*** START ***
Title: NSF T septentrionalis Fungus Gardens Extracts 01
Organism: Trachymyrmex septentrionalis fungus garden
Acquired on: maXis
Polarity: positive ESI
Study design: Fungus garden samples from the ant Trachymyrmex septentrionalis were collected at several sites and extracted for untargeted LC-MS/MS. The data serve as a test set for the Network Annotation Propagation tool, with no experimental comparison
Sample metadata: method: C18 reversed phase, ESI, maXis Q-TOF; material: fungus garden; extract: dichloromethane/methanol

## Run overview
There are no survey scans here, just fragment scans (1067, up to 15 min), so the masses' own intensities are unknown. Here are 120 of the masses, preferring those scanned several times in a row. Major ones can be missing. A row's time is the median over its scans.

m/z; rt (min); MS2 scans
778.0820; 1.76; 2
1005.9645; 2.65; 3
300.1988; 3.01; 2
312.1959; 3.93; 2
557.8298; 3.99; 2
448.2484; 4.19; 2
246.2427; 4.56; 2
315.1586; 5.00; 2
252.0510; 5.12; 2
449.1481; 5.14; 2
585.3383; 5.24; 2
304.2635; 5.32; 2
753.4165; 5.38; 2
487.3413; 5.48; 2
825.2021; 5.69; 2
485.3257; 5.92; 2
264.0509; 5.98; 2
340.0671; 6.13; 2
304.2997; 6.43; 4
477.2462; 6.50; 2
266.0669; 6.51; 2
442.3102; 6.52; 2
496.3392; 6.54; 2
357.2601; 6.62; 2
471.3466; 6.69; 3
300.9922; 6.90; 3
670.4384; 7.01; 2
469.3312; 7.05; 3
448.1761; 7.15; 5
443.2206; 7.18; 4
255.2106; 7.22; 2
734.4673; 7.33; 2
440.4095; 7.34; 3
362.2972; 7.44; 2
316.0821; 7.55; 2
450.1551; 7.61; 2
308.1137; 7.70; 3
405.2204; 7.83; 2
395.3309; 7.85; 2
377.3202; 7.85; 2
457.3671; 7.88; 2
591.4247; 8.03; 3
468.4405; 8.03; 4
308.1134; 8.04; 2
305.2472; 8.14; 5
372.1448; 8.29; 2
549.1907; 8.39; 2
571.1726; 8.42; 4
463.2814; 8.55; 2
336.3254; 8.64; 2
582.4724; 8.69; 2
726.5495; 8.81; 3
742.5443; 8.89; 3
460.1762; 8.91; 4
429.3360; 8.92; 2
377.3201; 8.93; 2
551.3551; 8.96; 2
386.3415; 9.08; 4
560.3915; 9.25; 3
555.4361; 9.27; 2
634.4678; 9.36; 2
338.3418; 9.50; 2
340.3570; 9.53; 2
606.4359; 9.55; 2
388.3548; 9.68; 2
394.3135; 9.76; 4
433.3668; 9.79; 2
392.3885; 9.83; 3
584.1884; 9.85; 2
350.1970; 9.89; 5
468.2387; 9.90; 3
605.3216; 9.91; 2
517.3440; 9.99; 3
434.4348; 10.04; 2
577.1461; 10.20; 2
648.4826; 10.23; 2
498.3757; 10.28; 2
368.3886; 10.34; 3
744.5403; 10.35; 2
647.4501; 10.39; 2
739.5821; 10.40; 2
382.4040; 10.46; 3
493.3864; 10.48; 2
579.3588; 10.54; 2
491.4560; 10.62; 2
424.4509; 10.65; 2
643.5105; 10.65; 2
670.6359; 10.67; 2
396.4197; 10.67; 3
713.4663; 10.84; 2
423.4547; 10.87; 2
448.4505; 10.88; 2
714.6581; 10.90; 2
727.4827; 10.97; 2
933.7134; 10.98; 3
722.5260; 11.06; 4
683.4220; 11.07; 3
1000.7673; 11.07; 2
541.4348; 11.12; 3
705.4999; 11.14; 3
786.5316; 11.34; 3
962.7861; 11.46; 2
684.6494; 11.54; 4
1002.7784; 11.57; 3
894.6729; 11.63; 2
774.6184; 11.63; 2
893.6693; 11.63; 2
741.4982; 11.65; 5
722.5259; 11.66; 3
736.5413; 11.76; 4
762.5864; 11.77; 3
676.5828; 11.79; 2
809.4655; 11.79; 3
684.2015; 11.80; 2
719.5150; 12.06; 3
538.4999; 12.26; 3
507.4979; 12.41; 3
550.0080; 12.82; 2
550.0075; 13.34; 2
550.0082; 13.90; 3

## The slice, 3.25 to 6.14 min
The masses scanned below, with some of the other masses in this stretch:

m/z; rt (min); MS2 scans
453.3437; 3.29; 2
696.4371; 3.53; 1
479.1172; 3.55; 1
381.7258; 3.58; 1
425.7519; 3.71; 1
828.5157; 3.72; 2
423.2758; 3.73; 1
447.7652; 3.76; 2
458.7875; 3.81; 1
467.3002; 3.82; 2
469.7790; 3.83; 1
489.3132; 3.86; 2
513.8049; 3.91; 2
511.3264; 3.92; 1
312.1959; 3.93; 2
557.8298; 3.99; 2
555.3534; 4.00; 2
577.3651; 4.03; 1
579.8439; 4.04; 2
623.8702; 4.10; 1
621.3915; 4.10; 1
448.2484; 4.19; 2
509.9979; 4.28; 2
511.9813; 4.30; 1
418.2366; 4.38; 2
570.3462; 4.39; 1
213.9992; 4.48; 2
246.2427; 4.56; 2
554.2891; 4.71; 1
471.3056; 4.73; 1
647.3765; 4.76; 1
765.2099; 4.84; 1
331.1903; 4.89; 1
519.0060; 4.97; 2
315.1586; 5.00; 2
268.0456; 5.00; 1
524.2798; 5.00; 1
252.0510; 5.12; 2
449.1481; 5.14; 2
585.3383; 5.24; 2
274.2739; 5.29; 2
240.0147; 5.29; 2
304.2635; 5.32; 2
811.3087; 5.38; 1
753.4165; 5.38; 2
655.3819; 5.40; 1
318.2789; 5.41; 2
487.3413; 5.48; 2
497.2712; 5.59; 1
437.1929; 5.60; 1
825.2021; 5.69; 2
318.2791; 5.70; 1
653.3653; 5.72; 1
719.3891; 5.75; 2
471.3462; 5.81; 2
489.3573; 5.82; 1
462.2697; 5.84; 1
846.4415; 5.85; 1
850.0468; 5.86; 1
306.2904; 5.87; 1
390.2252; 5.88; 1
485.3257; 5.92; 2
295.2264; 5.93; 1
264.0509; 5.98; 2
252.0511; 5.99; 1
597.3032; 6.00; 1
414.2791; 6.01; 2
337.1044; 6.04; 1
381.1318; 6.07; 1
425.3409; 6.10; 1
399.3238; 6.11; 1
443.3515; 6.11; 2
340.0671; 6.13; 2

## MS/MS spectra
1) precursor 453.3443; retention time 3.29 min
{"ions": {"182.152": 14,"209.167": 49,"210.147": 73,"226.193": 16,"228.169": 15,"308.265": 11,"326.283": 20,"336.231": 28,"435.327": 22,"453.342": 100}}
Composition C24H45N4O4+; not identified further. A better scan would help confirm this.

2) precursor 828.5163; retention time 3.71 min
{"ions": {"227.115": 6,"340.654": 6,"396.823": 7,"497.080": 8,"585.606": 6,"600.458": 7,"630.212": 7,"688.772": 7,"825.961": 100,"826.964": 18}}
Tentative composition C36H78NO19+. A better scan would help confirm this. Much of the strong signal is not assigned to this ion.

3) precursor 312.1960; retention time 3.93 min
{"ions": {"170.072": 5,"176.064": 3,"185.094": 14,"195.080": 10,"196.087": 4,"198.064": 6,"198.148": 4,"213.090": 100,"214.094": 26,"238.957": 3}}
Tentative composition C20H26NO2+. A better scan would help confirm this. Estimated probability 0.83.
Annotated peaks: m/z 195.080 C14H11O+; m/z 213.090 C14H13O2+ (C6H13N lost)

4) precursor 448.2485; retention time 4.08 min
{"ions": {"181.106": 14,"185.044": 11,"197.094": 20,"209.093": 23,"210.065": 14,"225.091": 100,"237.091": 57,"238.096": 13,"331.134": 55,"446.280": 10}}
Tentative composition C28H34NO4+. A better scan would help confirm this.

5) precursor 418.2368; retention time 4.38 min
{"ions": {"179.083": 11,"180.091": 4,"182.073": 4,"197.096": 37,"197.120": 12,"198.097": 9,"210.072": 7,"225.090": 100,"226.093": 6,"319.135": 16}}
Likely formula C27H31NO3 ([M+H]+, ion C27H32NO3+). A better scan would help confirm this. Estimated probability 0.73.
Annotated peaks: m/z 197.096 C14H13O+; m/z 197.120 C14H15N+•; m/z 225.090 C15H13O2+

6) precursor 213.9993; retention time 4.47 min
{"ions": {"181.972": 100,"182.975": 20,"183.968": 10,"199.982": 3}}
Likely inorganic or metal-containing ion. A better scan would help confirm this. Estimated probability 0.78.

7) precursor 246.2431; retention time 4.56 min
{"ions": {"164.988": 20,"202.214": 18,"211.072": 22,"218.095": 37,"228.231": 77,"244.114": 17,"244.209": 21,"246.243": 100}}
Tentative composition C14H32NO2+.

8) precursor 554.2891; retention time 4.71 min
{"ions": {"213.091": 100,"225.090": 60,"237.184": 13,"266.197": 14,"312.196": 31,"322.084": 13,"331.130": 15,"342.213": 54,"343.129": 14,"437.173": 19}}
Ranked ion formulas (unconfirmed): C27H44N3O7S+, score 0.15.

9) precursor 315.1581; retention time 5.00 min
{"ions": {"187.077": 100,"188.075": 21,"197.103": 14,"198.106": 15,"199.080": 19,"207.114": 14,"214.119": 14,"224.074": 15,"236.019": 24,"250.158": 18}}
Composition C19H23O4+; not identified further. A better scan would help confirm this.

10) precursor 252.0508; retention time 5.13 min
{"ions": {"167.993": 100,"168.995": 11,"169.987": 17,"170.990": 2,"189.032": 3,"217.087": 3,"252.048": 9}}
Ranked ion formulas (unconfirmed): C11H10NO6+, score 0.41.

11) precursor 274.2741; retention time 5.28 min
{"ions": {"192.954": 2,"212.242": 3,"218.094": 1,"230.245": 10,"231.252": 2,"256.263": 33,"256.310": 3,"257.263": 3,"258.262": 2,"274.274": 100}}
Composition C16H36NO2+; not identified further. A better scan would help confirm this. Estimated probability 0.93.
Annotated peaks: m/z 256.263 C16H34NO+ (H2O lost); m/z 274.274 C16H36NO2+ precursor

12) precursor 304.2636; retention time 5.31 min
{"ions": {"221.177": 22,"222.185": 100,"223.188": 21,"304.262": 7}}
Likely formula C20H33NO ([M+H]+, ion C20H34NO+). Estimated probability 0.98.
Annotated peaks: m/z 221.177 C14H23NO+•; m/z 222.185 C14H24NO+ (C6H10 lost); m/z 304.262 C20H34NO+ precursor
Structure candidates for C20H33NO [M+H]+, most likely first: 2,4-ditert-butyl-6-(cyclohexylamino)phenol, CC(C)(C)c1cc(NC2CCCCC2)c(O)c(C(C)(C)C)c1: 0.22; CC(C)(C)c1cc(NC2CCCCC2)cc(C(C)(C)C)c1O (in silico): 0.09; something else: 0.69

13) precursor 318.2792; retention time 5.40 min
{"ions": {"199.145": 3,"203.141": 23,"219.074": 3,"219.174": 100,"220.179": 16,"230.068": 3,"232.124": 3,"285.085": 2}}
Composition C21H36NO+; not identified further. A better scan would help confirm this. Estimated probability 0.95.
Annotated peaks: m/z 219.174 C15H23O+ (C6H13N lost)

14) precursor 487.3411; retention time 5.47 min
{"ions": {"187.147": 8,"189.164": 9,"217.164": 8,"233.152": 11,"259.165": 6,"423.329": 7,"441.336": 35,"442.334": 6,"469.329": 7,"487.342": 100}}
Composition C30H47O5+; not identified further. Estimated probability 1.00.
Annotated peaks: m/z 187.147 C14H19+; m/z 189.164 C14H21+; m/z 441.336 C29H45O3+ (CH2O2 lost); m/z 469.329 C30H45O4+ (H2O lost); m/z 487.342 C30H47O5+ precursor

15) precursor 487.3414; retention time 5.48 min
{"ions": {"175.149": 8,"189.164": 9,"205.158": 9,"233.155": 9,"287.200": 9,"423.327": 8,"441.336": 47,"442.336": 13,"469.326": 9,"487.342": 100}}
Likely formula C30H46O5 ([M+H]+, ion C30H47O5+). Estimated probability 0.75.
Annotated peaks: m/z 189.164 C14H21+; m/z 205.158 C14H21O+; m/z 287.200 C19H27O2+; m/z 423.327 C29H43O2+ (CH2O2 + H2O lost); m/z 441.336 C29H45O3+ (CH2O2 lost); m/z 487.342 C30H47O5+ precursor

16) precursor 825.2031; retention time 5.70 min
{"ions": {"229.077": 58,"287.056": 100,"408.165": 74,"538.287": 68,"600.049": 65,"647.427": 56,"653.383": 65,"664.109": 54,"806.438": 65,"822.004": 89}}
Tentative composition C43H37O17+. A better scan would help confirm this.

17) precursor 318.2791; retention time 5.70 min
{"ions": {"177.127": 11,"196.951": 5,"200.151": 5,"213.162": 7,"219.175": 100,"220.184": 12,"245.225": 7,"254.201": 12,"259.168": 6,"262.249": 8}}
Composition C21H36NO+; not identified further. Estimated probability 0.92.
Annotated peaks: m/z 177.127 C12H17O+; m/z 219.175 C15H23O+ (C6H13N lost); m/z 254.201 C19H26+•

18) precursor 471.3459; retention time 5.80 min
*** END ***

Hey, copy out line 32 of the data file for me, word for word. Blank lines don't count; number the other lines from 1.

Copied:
496.3392; 6.54; 2